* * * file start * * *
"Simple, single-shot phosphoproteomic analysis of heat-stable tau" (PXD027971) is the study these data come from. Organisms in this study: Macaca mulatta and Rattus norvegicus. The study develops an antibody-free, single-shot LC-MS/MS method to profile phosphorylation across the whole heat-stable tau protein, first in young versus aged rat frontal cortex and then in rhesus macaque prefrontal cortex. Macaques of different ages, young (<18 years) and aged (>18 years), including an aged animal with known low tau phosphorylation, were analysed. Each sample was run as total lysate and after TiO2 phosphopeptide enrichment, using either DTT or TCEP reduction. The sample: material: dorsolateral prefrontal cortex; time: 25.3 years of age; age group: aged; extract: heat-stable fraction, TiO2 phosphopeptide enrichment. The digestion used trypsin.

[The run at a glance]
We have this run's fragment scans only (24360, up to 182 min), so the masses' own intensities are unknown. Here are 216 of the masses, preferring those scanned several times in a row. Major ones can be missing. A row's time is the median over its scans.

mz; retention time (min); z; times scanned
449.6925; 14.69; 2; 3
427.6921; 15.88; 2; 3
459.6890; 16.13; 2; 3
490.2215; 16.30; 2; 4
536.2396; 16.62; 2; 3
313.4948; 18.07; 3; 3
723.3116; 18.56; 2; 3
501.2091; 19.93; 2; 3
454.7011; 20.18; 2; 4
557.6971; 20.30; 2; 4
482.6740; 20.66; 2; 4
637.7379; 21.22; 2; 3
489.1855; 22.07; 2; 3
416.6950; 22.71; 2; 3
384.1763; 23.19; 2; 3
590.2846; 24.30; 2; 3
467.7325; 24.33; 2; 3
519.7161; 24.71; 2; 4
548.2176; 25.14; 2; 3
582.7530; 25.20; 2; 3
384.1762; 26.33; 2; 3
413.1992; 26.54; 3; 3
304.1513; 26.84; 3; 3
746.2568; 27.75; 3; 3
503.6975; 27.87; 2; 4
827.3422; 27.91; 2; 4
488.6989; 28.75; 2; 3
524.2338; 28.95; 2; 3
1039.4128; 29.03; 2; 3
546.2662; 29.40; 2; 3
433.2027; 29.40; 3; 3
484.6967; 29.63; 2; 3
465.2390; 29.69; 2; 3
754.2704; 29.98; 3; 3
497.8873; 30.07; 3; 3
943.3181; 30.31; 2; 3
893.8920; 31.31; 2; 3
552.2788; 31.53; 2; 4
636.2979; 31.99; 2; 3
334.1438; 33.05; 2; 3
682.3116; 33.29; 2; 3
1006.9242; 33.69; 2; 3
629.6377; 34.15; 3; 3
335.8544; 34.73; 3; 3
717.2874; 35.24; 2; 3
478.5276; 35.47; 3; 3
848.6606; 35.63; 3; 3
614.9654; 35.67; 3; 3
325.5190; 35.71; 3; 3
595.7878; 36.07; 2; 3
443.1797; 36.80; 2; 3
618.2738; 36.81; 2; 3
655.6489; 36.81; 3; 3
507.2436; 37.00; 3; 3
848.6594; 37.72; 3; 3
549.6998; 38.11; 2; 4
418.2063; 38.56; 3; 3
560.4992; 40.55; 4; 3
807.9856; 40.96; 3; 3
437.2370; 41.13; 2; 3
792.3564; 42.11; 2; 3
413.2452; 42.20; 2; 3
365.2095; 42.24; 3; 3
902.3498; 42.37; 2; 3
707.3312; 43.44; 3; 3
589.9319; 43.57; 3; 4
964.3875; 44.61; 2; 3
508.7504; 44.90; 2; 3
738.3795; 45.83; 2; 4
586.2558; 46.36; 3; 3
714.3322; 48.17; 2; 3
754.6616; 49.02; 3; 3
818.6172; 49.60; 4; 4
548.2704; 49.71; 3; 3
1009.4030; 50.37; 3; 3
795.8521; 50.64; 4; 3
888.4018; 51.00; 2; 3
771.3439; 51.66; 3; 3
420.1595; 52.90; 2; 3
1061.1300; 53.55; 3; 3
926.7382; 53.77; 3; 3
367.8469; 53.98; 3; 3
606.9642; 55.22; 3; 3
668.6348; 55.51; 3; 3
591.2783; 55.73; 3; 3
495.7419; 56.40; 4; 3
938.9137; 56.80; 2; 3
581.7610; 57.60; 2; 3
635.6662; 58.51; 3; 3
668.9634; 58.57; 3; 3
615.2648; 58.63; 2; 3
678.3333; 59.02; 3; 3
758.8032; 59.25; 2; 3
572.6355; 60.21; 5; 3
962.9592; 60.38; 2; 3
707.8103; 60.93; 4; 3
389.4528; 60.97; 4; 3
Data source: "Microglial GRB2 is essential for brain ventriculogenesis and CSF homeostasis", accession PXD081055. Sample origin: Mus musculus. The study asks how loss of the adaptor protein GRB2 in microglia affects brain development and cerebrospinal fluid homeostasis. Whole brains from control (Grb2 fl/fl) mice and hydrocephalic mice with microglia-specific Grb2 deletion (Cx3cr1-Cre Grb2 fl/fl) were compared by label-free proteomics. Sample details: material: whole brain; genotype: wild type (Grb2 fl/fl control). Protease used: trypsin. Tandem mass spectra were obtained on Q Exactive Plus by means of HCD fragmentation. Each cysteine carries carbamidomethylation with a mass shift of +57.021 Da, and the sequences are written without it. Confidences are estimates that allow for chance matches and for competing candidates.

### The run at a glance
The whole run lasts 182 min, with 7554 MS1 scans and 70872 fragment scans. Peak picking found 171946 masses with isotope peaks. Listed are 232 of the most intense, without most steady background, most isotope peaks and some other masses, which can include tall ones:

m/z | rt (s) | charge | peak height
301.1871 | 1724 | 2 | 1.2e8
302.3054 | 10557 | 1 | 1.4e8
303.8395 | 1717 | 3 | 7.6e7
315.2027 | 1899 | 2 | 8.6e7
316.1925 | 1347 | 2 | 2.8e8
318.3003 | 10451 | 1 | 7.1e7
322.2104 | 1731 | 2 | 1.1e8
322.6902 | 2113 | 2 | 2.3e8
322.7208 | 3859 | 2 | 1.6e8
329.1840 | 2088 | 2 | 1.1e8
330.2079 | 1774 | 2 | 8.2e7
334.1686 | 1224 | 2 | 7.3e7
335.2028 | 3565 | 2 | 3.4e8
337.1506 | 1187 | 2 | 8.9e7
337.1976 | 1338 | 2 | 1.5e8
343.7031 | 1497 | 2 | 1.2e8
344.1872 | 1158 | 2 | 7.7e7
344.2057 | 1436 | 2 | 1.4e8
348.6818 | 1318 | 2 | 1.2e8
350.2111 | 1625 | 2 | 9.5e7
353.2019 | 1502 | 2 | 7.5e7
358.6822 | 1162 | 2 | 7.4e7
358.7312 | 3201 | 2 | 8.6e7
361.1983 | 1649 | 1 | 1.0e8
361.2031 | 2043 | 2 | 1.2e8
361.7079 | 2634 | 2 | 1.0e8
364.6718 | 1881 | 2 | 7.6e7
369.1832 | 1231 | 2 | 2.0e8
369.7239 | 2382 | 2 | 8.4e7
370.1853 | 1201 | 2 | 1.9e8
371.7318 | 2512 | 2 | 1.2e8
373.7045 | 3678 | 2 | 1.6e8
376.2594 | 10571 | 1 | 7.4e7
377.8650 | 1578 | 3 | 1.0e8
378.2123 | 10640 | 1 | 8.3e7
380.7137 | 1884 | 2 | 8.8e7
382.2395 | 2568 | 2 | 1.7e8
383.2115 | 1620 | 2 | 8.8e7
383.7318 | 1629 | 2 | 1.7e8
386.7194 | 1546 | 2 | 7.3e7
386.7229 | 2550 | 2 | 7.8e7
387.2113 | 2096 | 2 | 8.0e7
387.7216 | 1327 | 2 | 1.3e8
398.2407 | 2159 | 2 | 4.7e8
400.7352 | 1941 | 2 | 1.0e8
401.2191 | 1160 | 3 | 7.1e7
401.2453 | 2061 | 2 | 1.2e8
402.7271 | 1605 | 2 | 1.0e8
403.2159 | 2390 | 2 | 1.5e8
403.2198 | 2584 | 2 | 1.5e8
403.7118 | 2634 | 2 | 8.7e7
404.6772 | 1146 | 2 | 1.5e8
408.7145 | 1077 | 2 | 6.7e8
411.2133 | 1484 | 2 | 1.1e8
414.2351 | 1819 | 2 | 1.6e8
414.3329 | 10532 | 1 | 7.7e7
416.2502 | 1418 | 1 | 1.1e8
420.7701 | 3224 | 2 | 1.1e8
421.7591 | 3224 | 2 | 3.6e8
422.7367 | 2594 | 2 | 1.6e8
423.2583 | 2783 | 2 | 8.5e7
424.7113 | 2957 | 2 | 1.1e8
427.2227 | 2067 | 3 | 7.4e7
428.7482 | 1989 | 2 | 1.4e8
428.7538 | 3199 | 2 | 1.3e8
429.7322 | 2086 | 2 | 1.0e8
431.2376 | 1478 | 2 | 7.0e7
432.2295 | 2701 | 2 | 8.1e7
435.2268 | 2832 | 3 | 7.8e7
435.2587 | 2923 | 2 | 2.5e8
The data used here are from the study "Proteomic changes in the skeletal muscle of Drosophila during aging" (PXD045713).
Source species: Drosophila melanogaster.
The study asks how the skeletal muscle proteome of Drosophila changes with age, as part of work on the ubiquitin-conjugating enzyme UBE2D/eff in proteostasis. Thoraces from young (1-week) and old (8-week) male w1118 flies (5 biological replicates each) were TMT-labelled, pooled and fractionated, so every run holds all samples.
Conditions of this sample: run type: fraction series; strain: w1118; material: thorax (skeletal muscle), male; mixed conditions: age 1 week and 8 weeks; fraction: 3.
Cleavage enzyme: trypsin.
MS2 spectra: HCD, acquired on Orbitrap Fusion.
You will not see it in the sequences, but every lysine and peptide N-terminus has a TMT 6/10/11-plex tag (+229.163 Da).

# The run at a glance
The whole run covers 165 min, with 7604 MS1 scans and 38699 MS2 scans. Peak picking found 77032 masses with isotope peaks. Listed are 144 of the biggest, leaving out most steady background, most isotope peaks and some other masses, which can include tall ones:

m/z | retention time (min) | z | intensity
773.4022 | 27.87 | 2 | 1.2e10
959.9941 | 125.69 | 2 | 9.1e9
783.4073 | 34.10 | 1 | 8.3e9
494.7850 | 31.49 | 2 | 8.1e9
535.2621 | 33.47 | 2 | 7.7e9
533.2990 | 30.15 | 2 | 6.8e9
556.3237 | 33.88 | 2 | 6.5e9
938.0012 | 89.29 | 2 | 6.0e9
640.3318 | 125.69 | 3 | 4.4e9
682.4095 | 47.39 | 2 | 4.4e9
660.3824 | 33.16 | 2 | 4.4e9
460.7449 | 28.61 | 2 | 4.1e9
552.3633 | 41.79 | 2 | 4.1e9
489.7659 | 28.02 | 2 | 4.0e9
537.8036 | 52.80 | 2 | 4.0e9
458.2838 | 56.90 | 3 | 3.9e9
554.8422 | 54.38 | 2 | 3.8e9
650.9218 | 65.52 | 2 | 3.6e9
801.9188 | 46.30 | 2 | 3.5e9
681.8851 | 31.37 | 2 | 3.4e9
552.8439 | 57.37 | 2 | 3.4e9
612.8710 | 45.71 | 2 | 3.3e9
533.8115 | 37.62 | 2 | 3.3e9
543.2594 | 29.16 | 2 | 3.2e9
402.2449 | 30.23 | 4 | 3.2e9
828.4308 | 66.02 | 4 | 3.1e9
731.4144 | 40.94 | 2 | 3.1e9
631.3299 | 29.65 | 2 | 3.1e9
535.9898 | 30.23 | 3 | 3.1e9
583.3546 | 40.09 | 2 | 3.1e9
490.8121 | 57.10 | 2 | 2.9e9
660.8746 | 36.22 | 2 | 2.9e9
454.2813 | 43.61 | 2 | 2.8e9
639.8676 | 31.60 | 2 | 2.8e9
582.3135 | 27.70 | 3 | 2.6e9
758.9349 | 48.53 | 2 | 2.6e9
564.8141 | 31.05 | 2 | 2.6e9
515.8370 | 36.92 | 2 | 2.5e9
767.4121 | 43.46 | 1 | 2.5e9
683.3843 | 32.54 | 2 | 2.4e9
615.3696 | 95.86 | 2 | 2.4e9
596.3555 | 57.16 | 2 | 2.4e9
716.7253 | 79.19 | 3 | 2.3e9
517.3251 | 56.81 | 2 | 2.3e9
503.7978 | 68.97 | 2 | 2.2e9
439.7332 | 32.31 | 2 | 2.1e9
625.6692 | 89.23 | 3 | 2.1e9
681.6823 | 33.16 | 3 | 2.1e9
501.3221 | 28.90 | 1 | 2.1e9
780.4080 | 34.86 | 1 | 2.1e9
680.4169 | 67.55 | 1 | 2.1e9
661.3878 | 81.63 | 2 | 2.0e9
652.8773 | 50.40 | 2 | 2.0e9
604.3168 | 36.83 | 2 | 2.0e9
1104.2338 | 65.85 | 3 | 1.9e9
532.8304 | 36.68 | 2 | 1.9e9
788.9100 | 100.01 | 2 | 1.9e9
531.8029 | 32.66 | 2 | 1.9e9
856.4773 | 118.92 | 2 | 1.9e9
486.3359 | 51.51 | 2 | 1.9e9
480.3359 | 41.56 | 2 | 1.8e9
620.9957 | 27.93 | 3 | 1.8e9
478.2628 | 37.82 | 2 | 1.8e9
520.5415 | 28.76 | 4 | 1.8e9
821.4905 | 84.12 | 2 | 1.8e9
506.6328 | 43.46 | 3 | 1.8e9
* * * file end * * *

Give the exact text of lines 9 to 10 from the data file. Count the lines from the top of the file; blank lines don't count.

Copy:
536.2396; 16.62; 2; 3
313.4948; 18.07; 3; 3